In the online Student Center under “my grades,” students are able to change their address to their current residence within the university’s system by clicking on “voter enrollment verification.” The university then generates an official document which students can present along with a driver’s license that lists a different address as proof of that student’s current residence. At this point, registration is complete, and in-state students with a state issued driver’s license or identification card are set to vote on Election Day.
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For out-of-state students or students who do not have any state-issued form of identification, even though voter registration is complete, the problems persist, as students will need to present a voter-compliant ID card at the polls to collect a ballot. Although the Wisconsin Voter ID law theoretically considers university-issued student ID cards valid identification at the polls, Wiscards cannot be used as valid voter ID. In fact, only four out of the thirteen four-year universities in Wisconsin issue student identification cards that are compliant with the Voter ID law.
This throws a wrench into the plans of any out of state student who is planning to vote in Wisconsin, or students who lack another form of ID and were planning on using the Wiscard as their identification come November 6. UW does offer a voter-compliant identification card free of charge, which is only used for voting. Students can obtain said card at the Wiscard office in Union South, which is open from 8:30 to 5:00.
Once a student obtains this card, they must then register to vote in Wisconsin. Come election day, students using the university-issue voter identification must provide proof of enrollment to cast their ballot.
For a myriad of reasons, the laws surrounding voter registration and voter ID make the voting process more difficult and confusing than need be for students. Information about how to vote, when to vote and what forms of identification are needed to vote is spread across various websites. Providing more information are student organizations on campus who, while well intentioned, may not be able to provide detailed or nuanced information necessary for each student looking to vote.
Certain forms of ID are acceptable while others are not. The Wiscard, a form of ID which almost every student at UW has, somehow fails to meet the criteria for a valid photo ID under the law.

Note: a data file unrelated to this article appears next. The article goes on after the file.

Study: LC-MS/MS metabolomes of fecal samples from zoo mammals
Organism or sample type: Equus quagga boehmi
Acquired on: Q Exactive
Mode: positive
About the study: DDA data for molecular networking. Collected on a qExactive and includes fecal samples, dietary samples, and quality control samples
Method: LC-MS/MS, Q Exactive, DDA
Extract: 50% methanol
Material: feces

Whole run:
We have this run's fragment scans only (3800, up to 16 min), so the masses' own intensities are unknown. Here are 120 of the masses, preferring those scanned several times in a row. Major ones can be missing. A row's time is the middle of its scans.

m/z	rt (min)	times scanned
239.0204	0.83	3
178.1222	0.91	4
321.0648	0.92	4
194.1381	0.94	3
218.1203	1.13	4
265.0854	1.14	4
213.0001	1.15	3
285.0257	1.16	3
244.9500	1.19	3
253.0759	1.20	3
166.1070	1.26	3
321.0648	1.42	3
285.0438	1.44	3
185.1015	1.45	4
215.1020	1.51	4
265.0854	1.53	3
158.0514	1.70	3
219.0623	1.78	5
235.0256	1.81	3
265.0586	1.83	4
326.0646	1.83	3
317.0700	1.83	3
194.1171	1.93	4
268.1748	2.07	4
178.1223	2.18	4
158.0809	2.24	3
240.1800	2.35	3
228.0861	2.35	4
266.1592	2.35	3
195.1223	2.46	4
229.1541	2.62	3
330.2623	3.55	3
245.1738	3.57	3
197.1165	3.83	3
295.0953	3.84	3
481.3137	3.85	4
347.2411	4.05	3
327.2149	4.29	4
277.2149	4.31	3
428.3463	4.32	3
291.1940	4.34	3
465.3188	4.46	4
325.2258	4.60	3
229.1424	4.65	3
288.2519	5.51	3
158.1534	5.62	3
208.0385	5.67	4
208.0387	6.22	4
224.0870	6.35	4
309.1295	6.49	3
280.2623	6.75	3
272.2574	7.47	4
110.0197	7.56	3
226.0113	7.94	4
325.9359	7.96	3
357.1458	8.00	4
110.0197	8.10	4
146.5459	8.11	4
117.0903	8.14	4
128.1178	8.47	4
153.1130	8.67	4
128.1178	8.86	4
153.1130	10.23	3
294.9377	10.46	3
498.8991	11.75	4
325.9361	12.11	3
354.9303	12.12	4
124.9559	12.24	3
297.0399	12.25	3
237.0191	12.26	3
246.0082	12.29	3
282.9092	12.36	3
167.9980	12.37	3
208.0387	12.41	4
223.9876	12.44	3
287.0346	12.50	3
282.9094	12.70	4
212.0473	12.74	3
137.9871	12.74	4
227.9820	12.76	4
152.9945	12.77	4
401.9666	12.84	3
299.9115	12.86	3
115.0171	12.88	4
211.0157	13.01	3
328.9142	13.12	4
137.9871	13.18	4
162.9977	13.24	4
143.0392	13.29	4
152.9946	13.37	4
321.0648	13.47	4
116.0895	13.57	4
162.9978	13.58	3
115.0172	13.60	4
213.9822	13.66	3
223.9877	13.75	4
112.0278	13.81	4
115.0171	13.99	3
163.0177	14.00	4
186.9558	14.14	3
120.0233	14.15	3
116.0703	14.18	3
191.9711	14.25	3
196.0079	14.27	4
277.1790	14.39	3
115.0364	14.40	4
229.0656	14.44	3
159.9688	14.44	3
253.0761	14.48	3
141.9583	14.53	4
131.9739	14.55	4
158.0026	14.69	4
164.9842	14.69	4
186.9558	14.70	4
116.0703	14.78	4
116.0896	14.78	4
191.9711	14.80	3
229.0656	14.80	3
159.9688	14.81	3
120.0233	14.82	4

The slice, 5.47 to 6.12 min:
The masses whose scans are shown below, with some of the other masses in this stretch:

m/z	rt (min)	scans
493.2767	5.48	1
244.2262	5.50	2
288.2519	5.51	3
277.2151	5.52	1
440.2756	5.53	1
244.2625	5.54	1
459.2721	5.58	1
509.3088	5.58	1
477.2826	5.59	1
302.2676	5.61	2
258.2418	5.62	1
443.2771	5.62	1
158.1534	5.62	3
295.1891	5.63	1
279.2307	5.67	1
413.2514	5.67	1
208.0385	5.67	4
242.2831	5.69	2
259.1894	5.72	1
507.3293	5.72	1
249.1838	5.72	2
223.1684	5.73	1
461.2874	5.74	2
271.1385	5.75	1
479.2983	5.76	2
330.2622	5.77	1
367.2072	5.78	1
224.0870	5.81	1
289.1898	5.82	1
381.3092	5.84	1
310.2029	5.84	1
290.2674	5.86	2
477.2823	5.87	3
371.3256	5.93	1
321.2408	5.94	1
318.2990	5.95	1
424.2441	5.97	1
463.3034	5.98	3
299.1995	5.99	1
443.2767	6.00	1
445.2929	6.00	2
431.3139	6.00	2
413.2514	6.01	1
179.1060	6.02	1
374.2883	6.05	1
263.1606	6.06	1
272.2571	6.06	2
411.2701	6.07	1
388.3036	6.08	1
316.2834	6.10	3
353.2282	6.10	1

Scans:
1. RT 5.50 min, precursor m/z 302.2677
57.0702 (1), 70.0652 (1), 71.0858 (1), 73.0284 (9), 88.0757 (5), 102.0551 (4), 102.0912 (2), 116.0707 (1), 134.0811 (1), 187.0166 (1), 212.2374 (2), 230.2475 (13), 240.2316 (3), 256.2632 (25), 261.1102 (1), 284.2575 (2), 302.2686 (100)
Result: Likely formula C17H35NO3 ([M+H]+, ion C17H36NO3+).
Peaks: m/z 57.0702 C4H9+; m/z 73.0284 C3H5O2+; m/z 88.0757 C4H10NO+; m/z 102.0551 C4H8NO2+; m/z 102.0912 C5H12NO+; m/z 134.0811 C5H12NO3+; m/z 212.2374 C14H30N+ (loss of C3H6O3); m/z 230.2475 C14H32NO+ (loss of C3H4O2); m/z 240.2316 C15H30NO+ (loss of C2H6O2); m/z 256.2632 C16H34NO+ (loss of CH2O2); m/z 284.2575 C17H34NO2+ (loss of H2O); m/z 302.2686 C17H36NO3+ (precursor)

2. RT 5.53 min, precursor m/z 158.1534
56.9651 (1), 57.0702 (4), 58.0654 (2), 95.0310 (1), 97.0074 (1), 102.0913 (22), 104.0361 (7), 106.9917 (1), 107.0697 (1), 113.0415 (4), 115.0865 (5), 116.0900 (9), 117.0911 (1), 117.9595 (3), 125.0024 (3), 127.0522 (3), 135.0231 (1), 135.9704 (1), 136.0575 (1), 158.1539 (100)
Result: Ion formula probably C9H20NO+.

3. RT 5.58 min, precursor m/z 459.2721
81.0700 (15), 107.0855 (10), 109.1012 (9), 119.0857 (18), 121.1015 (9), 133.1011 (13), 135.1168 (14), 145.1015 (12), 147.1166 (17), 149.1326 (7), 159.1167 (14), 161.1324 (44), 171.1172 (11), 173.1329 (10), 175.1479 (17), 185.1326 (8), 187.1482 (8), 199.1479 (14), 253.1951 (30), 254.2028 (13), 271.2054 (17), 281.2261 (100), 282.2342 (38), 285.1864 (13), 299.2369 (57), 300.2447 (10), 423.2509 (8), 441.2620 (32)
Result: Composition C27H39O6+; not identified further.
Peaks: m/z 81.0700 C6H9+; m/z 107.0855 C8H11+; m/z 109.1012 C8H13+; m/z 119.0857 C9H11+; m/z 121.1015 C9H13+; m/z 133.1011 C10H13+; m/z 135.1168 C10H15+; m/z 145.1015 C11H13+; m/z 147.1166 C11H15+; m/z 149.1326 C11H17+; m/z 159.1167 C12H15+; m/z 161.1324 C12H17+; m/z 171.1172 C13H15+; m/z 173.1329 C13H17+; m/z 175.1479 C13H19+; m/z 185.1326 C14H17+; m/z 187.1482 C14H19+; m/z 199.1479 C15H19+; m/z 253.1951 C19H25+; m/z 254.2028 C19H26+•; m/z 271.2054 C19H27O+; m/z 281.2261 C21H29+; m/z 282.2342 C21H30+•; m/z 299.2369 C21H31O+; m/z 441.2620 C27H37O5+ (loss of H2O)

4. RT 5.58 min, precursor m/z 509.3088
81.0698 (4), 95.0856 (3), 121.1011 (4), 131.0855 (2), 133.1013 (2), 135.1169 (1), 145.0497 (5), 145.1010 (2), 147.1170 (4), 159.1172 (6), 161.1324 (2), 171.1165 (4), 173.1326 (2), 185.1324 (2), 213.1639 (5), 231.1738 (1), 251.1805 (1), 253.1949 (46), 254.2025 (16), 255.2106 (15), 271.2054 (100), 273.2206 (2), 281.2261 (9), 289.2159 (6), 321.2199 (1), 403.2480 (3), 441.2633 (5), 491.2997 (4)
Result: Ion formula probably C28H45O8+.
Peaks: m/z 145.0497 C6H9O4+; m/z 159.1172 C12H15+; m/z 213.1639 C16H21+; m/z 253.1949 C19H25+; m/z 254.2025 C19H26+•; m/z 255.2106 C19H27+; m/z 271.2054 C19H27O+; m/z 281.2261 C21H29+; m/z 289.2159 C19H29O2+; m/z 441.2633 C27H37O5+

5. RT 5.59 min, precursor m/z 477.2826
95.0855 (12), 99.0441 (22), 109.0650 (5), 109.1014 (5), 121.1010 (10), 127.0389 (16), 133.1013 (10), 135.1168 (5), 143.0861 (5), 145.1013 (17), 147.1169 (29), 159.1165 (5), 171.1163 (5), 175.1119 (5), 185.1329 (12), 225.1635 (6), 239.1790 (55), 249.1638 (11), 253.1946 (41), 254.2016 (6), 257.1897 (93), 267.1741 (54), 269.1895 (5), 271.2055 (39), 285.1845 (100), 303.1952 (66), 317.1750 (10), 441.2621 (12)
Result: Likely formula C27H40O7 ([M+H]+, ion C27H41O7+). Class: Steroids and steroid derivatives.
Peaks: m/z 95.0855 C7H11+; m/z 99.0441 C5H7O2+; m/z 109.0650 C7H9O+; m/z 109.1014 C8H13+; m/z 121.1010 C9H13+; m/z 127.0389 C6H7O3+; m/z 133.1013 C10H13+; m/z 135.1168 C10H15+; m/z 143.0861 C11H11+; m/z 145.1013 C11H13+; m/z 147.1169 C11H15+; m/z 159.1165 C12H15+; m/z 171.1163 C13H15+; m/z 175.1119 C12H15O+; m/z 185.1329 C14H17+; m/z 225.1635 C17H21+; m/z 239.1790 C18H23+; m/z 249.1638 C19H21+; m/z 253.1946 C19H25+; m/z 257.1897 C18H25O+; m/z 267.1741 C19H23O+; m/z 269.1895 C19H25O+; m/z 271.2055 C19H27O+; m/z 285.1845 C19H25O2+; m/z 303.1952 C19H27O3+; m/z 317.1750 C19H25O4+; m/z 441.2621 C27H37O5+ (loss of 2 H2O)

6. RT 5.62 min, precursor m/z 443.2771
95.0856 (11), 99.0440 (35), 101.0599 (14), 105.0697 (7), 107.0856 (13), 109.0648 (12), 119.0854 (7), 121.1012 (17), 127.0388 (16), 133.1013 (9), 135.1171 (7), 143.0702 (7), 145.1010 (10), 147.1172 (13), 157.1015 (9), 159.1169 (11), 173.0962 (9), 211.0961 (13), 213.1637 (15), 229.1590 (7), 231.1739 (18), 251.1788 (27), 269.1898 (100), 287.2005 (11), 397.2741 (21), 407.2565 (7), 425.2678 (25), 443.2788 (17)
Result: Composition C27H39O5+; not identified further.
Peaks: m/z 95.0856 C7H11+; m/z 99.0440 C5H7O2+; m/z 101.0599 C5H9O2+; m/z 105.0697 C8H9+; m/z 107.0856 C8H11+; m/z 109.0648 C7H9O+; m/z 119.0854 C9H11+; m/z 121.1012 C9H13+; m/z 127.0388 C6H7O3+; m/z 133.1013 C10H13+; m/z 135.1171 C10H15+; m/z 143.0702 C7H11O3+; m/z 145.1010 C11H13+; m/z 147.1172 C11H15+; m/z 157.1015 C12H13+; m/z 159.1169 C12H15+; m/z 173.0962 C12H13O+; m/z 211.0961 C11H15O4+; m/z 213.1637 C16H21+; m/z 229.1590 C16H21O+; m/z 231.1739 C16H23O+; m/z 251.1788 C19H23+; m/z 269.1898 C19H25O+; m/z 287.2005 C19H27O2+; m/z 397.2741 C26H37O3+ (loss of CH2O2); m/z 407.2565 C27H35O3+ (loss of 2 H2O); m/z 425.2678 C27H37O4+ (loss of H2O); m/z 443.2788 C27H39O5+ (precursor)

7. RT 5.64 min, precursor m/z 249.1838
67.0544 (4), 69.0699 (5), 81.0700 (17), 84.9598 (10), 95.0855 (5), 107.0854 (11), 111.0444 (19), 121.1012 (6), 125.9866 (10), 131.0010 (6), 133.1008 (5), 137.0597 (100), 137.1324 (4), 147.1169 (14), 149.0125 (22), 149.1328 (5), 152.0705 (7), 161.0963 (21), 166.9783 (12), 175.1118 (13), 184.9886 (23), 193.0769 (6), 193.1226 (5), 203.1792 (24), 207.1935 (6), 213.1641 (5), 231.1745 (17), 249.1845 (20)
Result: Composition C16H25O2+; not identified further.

Aside from the problematic procedural hassle of obtaining the correct form of identification, the goal of the government and of its laws should be to encourage voter turnout, not discourage potential voters from participating in elections. Students enrolled in classes, working jobs, participating in student organizations and trying to maintain some semblance of a healthy social lives are discouraged from voting when they find out that no, they cannot just show up to the polls and vote for their preferred candidate. Instead, there awaits a seemingly mile-long checklist of documents and IDs to obtain before Nov. 6.
Getting students to go to the polls in the first place is difficult enough. Forcing students to find time prior to election day, nestled in the middle of exam and essay season, to get an arbitrary extra form of identification to then go vote in November, as shown by the decrease in voter turnout and voter registration at both the state and university level in 2016, is not an effective or necessary means of encouraging political participation.
Voting is a right and a privilege which Americans are lucky to exercise. It allows for participation in our democracy and the election of officials who (hopefully) attempt to hear the voices of their constituents. When we go to the polls to vote, it should not have to be with numerous IDs and documents in tow and with fingers crossed that we understand the identification card instructions well enough to meet the requirements of an unnecessary Voter ID law.
The Editorial Board serves to represent the voice of The Badger Herald editorial department, distinct from the newsroom, and does not necessarily reflect the views of each staff member.